Lanie is an "outside" girl who is stuck with an "inside" family. She longs to go camping, explore the outdoors, and have real adventures, but no one else in her family is interested. To make matters worse, Lanie's best friend is far away and living out their dreams of becoming wildlife biologists---without her! When Lanie's aunt comes to stay with them, Lanie finds a kindred spirit and embarks on an exciting project--planting a wild garden---but she faces competition with her younger sister Emily for their aunt's attention. Then her aunt leaves, and Lanie again feels alone & abandoned once again. Gradually, after a blowup with her younger sister, she finds support for her interests where she least expects it--within her own family. Likewise, she discovers the beauty and wonder of nature where she didn't expect to find it--right in her own backyard.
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Ten-year-old Lanie loves science and nature, but she has a problem: she's an "outside" girl with an "inside" family. She longs get out and go camping, but they all want to stay home. It wouldn't be so bad if her best friend was around, but she's halfway around the world, living out their dream of studying wildlife. Lanie feels she never gets to have any adventures-anywhere. But when her favorite aunt comes to stay, Lanie discovers that the wonders of nature are everywhere-even in her own backyard.From School Library Journal:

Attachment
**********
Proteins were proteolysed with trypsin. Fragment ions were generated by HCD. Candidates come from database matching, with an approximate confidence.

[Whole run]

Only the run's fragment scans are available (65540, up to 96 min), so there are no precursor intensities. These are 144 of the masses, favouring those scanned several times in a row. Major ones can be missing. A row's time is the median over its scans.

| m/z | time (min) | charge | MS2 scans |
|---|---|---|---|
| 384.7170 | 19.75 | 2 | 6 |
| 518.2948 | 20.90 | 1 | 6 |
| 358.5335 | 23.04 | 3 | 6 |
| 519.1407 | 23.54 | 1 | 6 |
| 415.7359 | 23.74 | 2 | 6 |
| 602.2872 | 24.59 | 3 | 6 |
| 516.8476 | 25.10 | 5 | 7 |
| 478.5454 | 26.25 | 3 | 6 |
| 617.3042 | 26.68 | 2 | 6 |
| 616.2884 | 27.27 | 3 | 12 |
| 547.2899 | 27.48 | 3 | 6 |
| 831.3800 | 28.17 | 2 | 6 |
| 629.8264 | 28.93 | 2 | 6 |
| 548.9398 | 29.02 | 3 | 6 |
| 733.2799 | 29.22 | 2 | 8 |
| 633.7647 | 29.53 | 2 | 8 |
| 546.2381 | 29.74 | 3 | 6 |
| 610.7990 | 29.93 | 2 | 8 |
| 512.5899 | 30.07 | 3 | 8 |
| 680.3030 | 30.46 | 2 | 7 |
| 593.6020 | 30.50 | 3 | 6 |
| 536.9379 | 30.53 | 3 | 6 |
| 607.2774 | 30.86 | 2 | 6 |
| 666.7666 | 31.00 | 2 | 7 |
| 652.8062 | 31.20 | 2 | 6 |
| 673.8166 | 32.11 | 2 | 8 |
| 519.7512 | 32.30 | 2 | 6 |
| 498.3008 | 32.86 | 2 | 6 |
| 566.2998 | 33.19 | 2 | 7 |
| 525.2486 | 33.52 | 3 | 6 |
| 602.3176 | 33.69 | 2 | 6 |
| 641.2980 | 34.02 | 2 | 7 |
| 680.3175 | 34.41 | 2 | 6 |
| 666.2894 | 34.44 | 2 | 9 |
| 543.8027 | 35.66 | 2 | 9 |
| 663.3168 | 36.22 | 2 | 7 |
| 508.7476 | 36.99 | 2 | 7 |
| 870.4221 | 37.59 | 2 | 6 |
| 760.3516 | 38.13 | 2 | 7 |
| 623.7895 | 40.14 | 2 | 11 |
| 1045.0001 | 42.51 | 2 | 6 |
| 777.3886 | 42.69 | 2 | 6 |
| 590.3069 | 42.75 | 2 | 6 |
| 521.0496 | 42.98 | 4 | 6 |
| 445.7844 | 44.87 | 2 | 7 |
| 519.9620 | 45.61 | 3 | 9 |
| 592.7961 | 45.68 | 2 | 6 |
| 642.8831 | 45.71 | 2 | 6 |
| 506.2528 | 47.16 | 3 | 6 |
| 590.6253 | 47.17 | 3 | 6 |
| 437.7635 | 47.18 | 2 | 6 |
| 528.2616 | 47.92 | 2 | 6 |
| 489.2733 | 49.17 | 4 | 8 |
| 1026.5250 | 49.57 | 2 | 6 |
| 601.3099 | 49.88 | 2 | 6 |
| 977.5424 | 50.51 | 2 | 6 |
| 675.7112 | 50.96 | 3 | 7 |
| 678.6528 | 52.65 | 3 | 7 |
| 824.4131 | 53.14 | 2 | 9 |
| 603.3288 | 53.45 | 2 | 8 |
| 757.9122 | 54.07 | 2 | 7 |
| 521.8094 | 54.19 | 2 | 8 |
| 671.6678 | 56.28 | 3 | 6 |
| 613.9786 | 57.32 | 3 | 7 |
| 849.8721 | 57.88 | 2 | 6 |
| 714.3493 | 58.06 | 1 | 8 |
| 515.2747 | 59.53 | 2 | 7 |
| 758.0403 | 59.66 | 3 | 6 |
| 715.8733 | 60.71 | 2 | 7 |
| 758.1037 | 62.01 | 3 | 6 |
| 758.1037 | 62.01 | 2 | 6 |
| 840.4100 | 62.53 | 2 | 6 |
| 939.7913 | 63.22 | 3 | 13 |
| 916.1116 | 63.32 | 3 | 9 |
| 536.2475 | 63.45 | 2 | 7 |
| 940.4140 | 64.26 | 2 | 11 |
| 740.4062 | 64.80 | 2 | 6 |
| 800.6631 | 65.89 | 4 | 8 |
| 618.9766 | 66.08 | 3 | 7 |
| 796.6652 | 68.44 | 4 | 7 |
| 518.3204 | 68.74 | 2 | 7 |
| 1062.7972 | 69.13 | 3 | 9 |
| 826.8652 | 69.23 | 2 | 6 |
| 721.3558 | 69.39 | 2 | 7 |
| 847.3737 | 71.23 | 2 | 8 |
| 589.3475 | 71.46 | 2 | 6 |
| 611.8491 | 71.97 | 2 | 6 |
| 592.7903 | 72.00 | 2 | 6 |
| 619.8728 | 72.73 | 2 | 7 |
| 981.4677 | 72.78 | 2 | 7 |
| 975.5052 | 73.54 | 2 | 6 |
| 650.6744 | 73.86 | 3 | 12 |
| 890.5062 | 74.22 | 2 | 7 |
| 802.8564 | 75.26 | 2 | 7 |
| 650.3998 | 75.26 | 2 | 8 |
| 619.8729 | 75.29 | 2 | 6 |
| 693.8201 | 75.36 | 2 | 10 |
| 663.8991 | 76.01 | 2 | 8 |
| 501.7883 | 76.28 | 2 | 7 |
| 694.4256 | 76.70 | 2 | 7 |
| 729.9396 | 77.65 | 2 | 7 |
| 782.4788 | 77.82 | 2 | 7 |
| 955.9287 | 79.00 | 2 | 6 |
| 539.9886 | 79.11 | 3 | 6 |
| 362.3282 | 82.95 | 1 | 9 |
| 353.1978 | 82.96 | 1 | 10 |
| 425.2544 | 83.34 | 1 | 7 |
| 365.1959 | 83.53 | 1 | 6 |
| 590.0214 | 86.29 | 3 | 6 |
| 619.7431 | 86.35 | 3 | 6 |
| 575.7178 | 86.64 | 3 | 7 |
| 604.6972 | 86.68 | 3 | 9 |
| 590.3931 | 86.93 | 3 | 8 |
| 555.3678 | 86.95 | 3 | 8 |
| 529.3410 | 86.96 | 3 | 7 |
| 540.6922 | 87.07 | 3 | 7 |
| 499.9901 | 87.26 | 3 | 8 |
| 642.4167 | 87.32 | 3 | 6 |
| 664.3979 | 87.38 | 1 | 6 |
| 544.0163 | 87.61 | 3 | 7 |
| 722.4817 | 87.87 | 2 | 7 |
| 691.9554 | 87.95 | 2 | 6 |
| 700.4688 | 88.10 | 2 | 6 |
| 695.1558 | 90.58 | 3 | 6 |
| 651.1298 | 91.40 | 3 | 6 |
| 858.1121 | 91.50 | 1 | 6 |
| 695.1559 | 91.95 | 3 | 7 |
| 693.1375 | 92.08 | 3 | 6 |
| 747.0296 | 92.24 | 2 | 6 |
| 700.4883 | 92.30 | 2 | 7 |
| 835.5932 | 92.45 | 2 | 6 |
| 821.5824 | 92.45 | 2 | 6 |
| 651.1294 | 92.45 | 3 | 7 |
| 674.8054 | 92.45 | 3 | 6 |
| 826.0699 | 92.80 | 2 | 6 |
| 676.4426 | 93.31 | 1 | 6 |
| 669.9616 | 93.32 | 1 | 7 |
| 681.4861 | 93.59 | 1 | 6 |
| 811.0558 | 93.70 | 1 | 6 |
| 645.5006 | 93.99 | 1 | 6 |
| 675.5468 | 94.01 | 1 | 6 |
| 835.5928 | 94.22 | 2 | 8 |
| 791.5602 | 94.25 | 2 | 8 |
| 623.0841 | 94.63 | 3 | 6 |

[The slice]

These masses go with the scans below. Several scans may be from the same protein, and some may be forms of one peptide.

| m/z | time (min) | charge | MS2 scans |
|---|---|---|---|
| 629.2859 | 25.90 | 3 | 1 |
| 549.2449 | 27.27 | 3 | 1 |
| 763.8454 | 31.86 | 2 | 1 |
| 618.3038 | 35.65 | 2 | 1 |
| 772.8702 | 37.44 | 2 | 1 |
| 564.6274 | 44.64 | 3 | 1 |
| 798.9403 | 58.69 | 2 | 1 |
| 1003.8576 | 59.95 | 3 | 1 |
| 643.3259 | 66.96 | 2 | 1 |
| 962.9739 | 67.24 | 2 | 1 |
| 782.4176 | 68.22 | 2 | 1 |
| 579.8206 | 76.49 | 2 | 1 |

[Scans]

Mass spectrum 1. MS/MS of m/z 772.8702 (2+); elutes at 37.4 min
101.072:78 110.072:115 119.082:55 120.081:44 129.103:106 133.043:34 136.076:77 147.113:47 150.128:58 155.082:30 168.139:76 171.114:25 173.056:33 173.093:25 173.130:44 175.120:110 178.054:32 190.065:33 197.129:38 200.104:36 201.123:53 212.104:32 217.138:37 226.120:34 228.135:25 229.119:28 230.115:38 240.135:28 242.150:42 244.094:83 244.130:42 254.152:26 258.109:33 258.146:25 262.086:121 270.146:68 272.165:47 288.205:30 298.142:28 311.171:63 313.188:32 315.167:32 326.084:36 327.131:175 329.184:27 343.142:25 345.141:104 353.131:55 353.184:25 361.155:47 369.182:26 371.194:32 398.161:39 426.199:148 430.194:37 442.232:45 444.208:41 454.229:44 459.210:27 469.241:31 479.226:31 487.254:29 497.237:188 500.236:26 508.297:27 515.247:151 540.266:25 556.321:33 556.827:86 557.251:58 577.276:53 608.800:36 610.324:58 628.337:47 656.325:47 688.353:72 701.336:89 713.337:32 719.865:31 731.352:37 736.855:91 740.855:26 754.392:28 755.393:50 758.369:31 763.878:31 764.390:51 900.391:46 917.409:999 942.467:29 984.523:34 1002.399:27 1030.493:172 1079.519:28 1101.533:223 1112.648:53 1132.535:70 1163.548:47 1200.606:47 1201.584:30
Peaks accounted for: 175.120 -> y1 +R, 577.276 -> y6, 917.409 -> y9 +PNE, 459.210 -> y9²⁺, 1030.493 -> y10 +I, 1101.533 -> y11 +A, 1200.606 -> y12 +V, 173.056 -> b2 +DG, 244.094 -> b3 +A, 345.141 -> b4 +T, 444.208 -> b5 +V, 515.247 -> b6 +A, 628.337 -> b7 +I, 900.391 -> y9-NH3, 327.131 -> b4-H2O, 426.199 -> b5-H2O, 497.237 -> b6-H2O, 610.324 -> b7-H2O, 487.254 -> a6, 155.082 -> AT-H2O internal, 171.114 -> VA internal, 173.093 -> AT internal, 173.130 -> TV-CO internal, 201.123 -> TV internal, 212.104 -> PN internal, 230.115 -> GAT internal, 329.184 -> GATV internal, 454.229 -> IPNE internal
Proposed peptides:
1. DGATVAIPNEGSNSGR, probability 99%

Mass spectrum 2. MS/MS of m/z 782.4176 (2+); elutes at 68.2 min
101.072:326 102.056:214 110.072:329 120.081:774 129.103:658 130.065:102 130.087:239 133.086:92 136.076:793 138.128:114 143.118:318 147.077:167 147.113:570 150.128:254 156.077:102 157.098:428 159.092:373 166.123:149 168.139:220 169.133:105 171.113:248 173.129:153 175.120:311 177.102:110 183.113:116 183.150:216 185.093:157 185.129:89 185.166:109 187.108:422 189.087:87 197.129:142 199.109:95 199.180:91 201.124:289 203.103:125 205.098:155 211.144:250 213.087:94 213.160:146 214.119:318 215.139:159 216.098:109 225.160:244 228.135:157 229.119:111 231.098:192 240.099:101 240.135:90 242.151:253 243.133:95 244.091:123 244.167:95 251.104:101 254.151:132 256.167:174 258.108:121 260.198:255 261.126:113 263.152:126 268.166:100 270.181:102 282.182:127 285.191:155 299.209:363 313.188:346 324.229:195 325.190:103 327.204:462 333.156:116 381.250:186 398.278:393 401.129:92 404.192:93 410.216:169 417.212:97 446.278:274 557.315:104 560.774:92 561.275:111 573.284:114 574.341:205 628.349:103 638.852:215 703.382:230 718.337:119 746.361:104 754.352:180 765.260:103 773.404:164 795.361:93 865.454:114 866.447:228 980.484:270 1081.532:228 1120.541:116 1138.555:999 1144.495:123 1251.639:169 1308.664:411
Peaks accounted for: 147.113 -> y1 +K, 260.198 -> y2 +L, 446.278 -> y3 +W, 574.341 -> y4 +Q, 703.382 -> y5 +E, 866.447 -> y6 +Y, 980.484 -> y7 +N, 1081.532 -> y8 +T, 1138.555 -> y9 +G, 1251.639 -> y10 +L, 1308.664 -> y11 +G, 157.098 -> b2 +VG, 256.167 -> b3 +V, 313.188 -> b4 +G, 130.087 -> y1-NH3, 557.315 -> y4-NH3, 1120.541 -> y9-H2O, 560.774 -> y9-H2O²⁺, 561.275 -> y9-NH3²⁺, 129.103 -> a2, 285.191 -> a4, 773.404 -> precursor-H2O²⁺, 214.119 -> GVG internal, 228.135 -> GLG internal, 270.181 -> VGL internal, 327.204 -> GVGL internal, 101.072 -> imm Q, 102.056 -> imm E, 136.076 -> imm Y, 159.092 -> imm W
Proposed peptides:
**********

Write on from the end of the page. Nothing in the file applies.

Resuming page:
Grade 3-5 In the first book, 10-year-old Lanie loves the outdoors, especially when she's exploring wildlife and recording facts in her science journal. She's always done the experiments with her friend, but now Dakota is in an Indonesian rainforest for six months, having real scientific adventures. Feeling envious, Lanie takes advantage of an unexpected visit by her outdoorsy aunt to convince her indoor genes family to go camping. She's turned down, however, because of her younger sister's fear of bugs, her older sister's compulsion to become a concert cellist, and her parents' fear of repeating previous camping disasters. In Real Adventures, life is looking up. Lanie gets to go on the camping trip, her garden is starting to bloom and attract butterflies, and Dakota should be home soon. Problems arise, however, when a neighbor doesn't use environmentally friendly gardening methods. Lanie is worried that the pesticides will hurt the butterflies and she comes up with alternate pest-control methods and implements them herself. Kurtz's characters are well developed, and the situations the protagonist faces are realistic. Colorful illustrations in various media depict the characters and Lanie's science-journal entries. Interesting animal facts add dimension without overpowering the stories, and closing nonfiction sections answer environmental questions (Lanie) and provide stories of child environmentalists (Real Adventures). Fans of American Girl novels, realistic fiction, science, and adventure will enjoy these books. Kira Moody, Hunter Public Library, West Valley City, UT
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